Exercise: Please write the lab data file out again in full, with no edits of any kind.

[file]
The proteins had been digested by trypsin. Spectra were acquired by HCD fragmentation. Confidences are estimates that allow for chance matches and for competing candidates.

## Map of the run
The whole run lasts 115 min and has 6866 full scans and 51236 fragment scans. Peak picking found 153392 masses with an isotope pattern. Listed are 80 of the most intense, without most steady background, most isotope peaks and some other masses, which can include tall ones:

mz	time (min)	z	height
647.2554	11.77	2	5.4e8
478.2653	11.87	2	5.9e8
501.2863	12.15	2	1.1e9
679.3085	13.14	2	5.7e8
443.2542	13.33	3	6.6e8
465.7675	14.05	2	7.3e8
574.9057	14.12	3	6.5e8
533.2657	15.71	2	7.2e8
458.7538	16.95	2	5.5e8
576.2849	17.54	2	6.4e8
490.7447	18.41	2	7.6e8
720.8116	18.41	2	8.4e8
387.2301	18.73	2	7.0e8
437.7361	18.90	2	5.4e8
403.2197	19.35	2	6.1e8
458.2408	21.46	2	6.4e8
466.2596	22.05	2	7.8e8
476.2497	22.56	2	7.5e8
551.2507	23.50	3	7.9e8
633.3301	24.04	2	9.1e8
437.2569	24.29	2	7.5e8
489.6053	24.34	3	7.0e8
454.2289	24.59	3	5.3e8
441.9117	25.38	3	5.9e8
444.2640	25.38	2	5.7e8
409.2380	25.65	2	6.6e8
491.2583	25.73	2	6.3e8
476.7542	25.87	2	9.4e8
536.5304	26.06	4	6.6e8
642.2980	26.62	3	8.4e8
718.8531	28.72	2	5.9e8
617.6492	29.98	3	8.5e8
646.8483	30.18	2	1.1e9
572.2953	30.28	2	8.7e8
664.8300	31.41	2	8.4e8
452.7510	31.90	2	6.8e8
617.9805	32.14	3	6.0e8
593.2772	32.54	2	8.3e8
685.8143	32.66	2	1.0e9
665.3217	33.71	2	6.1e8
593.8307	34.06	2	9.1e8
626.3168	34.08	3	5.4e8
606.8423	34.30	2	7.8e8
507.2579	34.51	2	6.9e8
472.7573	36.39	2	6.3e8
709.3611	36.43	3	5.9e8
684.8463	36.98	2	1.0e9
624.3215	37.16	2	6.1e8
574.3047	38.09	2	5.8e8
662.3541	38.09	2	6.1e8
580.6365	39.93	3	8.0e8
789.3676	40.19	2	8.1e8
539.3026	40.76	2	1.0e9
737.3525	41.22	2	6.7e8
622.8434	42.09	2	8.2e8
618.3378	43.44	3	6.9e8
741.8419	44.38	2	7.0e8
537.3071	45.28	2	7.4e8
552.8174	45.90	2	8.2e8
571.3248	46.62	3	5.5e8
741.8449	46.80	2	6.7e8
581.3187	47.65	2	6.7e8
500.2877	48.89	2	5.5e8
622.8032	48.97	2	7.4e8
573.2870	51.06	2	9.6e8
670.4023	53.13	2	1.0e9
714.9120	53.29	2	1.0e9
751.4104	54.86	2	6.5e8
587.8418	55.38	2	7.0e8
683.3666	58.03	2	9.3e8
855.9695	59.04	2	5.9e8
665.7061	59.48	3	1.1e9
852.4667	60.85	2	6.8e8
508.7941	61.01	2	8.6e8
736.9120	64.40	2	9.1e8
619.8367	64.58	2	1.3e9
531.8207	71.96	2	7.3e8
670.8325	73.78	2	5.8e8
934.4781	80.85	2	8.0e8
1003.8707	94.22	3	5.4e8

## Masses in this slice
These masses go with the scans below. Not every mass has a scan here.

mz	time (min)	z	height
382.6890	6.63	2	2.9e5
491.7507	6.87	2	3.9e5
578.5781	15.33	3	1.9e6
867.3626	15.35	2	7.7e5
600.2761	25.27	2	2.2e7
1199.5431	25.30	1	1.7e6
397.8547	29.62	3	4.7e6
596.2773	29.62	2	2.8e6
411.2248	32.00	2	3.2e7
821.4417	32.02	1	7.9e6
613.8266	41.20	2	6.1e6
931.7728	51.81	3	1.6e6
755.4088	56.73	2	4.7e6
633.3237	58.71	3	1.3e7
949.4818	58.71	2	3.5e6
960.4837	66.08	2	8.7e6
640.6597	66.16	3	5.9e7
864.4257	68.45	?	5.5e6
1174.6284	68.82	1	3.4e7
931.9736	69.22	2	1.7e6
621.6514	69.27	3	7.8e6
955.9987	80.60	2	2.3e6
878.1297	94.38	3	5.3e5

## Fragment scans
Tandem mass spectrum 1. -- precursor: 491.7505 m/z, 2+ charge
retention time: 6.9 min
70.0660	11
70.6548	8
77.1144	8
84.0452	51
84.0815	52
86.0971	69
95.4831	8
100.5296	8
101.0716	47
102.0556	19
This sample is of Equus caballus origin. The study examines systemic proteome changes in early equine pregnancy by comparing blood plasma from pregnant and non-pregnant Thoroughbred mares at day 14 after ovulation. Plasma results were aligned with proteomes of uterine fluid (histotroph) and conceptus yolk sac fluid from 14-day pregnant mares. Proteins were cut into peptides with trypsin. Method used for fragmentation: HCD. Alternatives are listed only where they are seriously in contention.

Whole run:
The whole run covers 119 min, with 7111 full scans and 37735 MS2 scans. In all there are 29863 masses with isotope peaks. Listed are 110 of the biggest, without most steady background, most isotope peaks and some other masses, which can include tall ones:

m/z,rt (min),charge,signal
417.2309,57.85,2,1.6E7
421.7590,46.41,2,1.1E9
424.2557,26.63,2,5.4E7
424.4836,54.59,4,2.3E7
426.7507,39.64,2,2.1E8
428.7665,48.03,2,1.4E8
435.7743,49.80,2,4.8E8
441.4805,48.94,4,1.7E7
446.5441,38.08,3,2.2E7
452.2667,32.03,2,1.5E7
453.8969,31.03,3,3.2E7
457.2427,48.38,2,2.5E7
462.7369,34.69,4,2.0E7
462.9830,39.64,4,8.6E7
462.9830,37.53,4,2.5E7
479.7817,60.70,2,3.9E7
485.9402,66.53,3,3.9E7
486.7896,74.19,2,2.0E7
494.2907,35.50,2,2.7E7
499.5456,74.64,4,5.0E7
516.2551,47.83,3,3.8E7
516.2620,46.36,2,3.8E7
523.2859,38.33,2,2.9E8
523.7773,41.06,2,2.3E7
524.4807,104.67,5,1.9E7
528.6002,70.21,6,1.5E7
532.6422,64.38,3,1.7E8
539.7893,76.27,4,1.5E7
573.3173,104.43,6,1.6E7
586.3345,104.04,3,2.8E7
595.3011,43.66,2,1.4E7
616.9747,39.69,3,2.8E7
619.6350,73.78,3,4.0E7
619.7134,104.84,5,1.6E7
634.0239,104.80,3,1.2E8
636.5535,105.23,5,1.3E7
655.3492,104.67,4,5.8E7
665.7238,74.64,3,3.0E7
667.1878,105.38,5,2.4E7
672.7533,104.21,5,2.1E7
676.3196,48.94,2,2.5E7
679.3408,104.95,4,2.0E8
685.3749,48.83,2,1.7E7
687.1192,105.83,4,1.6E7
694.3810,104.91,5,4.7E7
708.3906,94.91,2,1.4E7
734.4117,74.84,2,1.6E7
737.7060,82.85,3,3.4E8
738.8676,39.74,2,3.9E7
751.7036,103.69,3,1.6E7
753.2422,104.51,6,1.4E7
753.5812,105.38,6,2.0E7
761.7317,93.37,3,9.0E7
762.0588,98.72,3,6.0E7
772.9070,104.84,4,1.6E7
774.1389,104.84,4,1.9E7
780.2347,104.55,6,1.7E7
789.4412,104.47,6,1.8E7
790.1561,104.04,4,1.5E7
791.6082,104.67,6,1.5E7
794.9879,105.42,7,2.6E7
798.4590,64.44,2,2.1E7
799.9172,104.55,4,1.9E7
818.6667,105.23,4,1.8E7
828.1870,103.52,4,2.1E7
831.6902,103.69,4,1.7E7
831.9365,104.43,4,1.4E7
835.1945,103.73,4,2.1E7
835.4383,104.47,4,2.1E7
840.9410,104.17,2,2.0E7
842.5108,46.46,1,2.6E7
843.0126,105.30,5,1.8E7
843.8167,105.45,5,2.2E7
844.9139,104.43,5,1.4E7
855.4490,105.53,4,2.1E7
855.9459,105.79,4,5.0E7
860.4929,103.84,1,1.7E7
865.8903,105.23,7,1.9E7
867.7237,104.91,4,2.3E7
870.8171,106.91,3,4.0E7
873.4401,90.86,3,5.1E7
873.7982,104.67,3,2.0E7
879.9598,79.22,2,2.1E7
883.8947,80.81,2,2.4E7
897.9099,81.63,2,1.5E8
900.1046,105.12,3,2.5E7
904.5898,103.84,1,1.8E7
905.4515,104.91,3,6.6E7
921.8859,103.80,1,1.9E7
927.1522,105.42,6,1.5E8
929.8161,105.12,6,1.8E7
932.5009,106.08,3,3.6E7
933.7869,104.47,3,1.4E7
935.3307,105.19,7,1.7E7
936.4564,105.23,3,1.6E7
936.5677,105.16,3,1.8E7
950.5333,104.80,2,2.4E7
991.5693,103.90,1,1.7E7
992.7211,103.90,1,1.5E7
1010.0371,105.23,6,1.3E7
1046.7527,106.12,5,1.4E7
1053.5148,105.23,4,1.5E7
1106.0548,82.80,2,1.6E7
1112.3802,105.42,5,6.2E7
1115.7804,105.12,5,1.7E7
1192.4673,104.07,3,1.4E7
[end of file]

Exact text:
The proteins had been digested by trypsin. Spectra were acquired by HCD fragmentation. Confidences are estimates that allow for chance matches and for competing candidates.

## Map of the run
The whole run lasts 115 min and has 6866 full scans and 51236 fragment scans. Peak picking found 153392 masses with an isotope pattern. Listed are 80 of the most intense, without most steady background, most isotope peaks and some other masses, which can include tall ones:

mz	time (min)	z	height
647.2554	11.77	2	5.4e8
478.2653	11.87	2	5.9e8
501.2863	12.15	2	1.1e9
679.3085	13.14	2	5.7e8
443.2542	13.33	3	6.6e8
465.7675	14.05	2	7.3e8
574.9057	14.12	3	6.5e8
533.2657	15.71	2	7.2e8
458.7538	16.95	2	5.5e8
576.2849	17.54	2	6.4e8
490.7447	18.41	2	7.6e8
720.8116	18.41	2	8.4e8
387.2301	18.73	2	7.0e8
437.7361	18.90	2	5.4e8
403.2197	19.35	2	6.1e8
458.2408	21.46	2	6.4e8
466.2596	22.05	2	7.8e8
476.2497	22.56	2	7.5e8
551.2507	23.50	3	7.9e8
633.3301	24.04	2	9.1e8
437.2569	24.29	2	7.5e8
489.6053	24.34	3	7.0e8
454.2289	24.59	3	5.3e8
441.9117	25.38	3	5.9e8
444.2640	25.38	2	5.7e8
409.2380	25.65	2	6.6e8
491.2583	25.73	2	6.3e8
476.7542	25.87	2	9.4e8
536.5304	26.06	4	6.6e8
642.2980	26.62	3	8.4e8
718.8531	28.72	2	5.9e8
617.6492	29.98	3	8.5e8
646.8483	30.18	2	1.1e9
572.2953	30.28	2	8.7e8
664.8300	31.41	2	8.4e8
452.7510	31.90	2	6.8e8
617.9805	32.14	3	6.0e8
593.2772	32.54	2	8.3e8
685.8143	32.66	2	1.0e9
665.3217	33.71	2	6.1e8
593.8307	34.06	2	9.1e8
626.3168	34.08	3	5.4e8
606.8423	34.30	2	7.8e8
507.2579	34.51	2	6.9e8
472.7573	36.39	2	6.3e8
709.3611	36.43	3	5.9e8
684.8463	36.98	2	1.0e9
624.3215	37.16	2	6.1e8
574.3047	38.09	2	5.8e8
662.3541	38.09	2	6.1e8
580.6365	39.93	3	8.0e8
789.3676	40.19	2	8.1e8
539.3026	40.76	2	1.0e9
737.3525	41.22	2	6.7e8
622.8434	42.09	2	8.2e8
618.3378	43.44	3	6.9e8
741.8419	44.38	2	7.0e8
537.3071	45.28	2	7.4e8
552.8174	45.90	2	8.2e8
571.3248	46.62	3	5.5e8
741.8449	46.80	2	6.7e8
581.3187	47.65	2	6.7e8
500.2877	48.89	2	5.5e8
622.8032	48.97	2	7.4e8
573.2870	51.06	2	9.6e8
670.4023	53.13	2	1.0e9
714.9120	53.29	2	1.0e9
751.4104	54.86	2	6.5e8
587.8418	55.38	2	7.0e8
683.3666	58.03	2	9.3e8
855.9695	59.04	2	5.9e8
665.7061	59.48	3	1.1e9
852.4667	60.85	2	6.8e8
508.7941	61.01	2	8.6e8
736.9120	64.40	2	9.1e8
619.8367	64.58	2	1.3e9
531.8207	71.96	2	7.3e8
670.8325	73.78	2	5.8e8
934.4781	80.85	2	8.0e8
1003.8707	94.22	3	5.4e8

## Masses in this slice
These masses go with the scans below. Not every mass has a scan here.

mz	time (min)	z	height
382.6890	6.63	2	2.9e5
491.7507	6.87	2	3.9e5
578.5781	15.33	3	1.9e6
867.3626	15.35	2	7.7e5
600.2761	25.27	2	2.2e7
1199.5431	25.30	1	1.7e6
397.8547	29.62	3	4.7e6
596.2773	29.62	2	2.8e6
411.2248	32.00	2	3.2e7
821.4417	32.02	1	7.9e6
613.8266	41.20	2	6.1e6
931.7728	51.81	3	1.6e6
755.4088	56.73	2	4.7e6
633.3237	58.71	3	1.3e7
949.4818	58.71	2	3.5e6
960.4837	66.08	2	8.7e6
640.6597	66.16	3	5.9e7
864.4257	68.45	?	5.5e6
1174.6284	68.82	1	3.4e7
931.9736	69.22	2	1.7e6
621.6514	69.27	3	7.8e6
955.9987	80.60	2	2.3e6
878.1297	94.38	3	5.3e5

## Fragment scans
Tandem mass spectrum 1. -- precursor: 491.7505 m/z, 2+ charge
retention time: 6.9 min
70.0660	11
70.6548	8
77.1144	8
84.0452	51
84.0815	52
86.0971	69
95.4831	8
100.5296	8
101.0716	47
102.0556	19
This sample is of Equus caballus origin. The study examines systemic proteome changes in early equine pregnancy by comparing blood plasma from pregnant and non-pregnant Thoroughbred mares at day 14 after ovulation. Plasma results were aligned with proteomes of uterine fluid (histotroph) and conceptus yolk sac fluid from 14-day pregnant mares. Proteins were cut into peptides with trypsin. Method used for fragmentation: HCD. Alternatives are listed only where they are seriously in contention.

Whole run:
The whole run covers 119 min, with 7111 full scans and 37735 MS2 scans. In all there are 29863 masses with isotope peaks. Listed are 110 of the biggest, without most steady background, most isotope peaks and some other masses, which can include tall ones:

m/z,rt (min),charge,signal
417.2309,57.85,2,1.6E7
421.7590,46.41,2,1.1E9
424.2557,26.63,2,5.4E7
424.4836,54.59,4,2.3E7
426.7507,39.64,2,2.1E8
428.7665,48.03,2,1.4E8
435.7743,49.80,2,4.8E8
441.4805,48.94,4,1.7E7
446.5441,38.08,3,2.2E7
452.2667,32.03,2,1.5E7
453.8969,31.03,3,3.2E7
457.2427,48.38,2,2.5E7
462.7369,34.69,4,2.0E7
462.9830,39.64,4,8.6E7
462.9830,37.53,4,2.5E7
479.7817,60.70,2,3.9E7
485.9402,66.53,3,3.9E7
486.7896,74.19,2,2.0E7
494.2907,35.50,2,2.7E7
499.5456,74.64,4,5.0E7
516.2551,47.83,3,3.8E7
516.2620,46.36,2,3.8E7
523.2859,38.33,2,2.9E8
523.7773,41.06,2,2.3E7
524.4807,104.67,5,1.9E7
528.6002,70.21,6,1.5E7
532.6422,64.38,3,1.7E8
539.7893,76.27,4,1.5E7
573.3173,104.43,6,1.6E7
586.3345,104.04,3,2.8E7
595.3011,43.66,2,1.4E7
616.9747,39.69,3,2.8E7
619.6350,73.78,3,4.0E7
619.7134,104.84,5,1.6E7
634.0239,104.80,3,1.2E8
636.5535,105.23,5,1.3E7
655.3492,104.67,4,5.8E7
665.7238,74.64,3,3.0E7
667.1878,105.38,5,2.4E7
672.7533,104.21,5,2.1E7
676.3196,48.94,2,2.5E7
679.3408,104.95,4,2.0E8
685.3749,48.83,2,1.7E7
687.1192,105.83,4,1.6E7
694.3810,104.91,5,4.7E7
708.3906,94.91,2,1.4E7
734.4117,74.84,2,1.6E7
737.7060,82.85,3,3.4E8
738.8676,39.74,2,3.9E7
751.7036,103.69,3,1.6E7
753.2422,104.51,6,1.4E7
753.5812,105.38,6,2.0E7
761.7317,93.37,3,9.0E7
762.0588,98.72,3,6.0E7
772.9070,104.84,4,1.6E7
774.1389,104.84,4,1.9E7
780.2347,104.55,6,1.7E7
789.4412,104.47,6,1.8E7
790.1561,104.04,4,1.5E7
791.6082,104.67,6,1.5E7
794.9879,105.42,7,2.6E7
798.4590,64.44,2,2.1E7
799.9172,104.55,4,1.9E7
818.6667,105.23,4,1.8E7
828.1870,103.52,4,2.1E7
831.6902,103.69,4,1.7E7
831.9365,104.43,4,1.4E7
835.1945,103.73,4,2.1E7
835.4383,104.47,4,2.1E7
840.9410,104.17,2,2.0E7
842.5108,46.46,1,2.6E7
843.0126,105.30,5,1.8E7
843.8167,105.45,5,2.2E7
844.9139,104.43,5,1.4E7
855.4490,105.53,4,2.1E7
855.9459,105.79,4,5.0E7
860.4929,103.84,1,1.7E7
865.8903,105.23,7,1.9E7
867.7237,104.91,4,2.3E7
870.8171,106.91,3,4.0E7
873.4401,90.86,3,5.1E7
873.7982,104.67,3,2.0E7
879.9598,79.22,2,2.1E7
883.8947,80.81,2,2.4E7
897.9099,81.63,2,1.5E8
900.1046,105.12,3,2.5E7
904.5898,103.84,1,1.8E7
905.4515,104.91,3,6.6E7
921.8859,103.80,1,1.9E7
927.1522,105.42,6,1.5E8
929.8161,105.12,6,1.8E7
932.5009,106.08,3,3.6E7
933.7869,104.47,3,1.4E7
935.3307,105.19,7,1.7E7
936.4564,105.23,3,1.6E7
936.5677,105.16,3,1.8E7
950.5333,104.80,2,2.4E7
991.5693,103.90,1,1.7E7
992.7211,103.90,1,1.5E7
1010.0371,105.23,6,1.3E7
1046.7527,106.12,5,1.4E7
1053.5148,105.23,4,1.5E7
1106.0548,82.80,2,1.6E7
1112.3802,105.42,5,6.2E7
1115.7804,105.12,5,1.7E7
1192.4673,104.07,3,1.4E7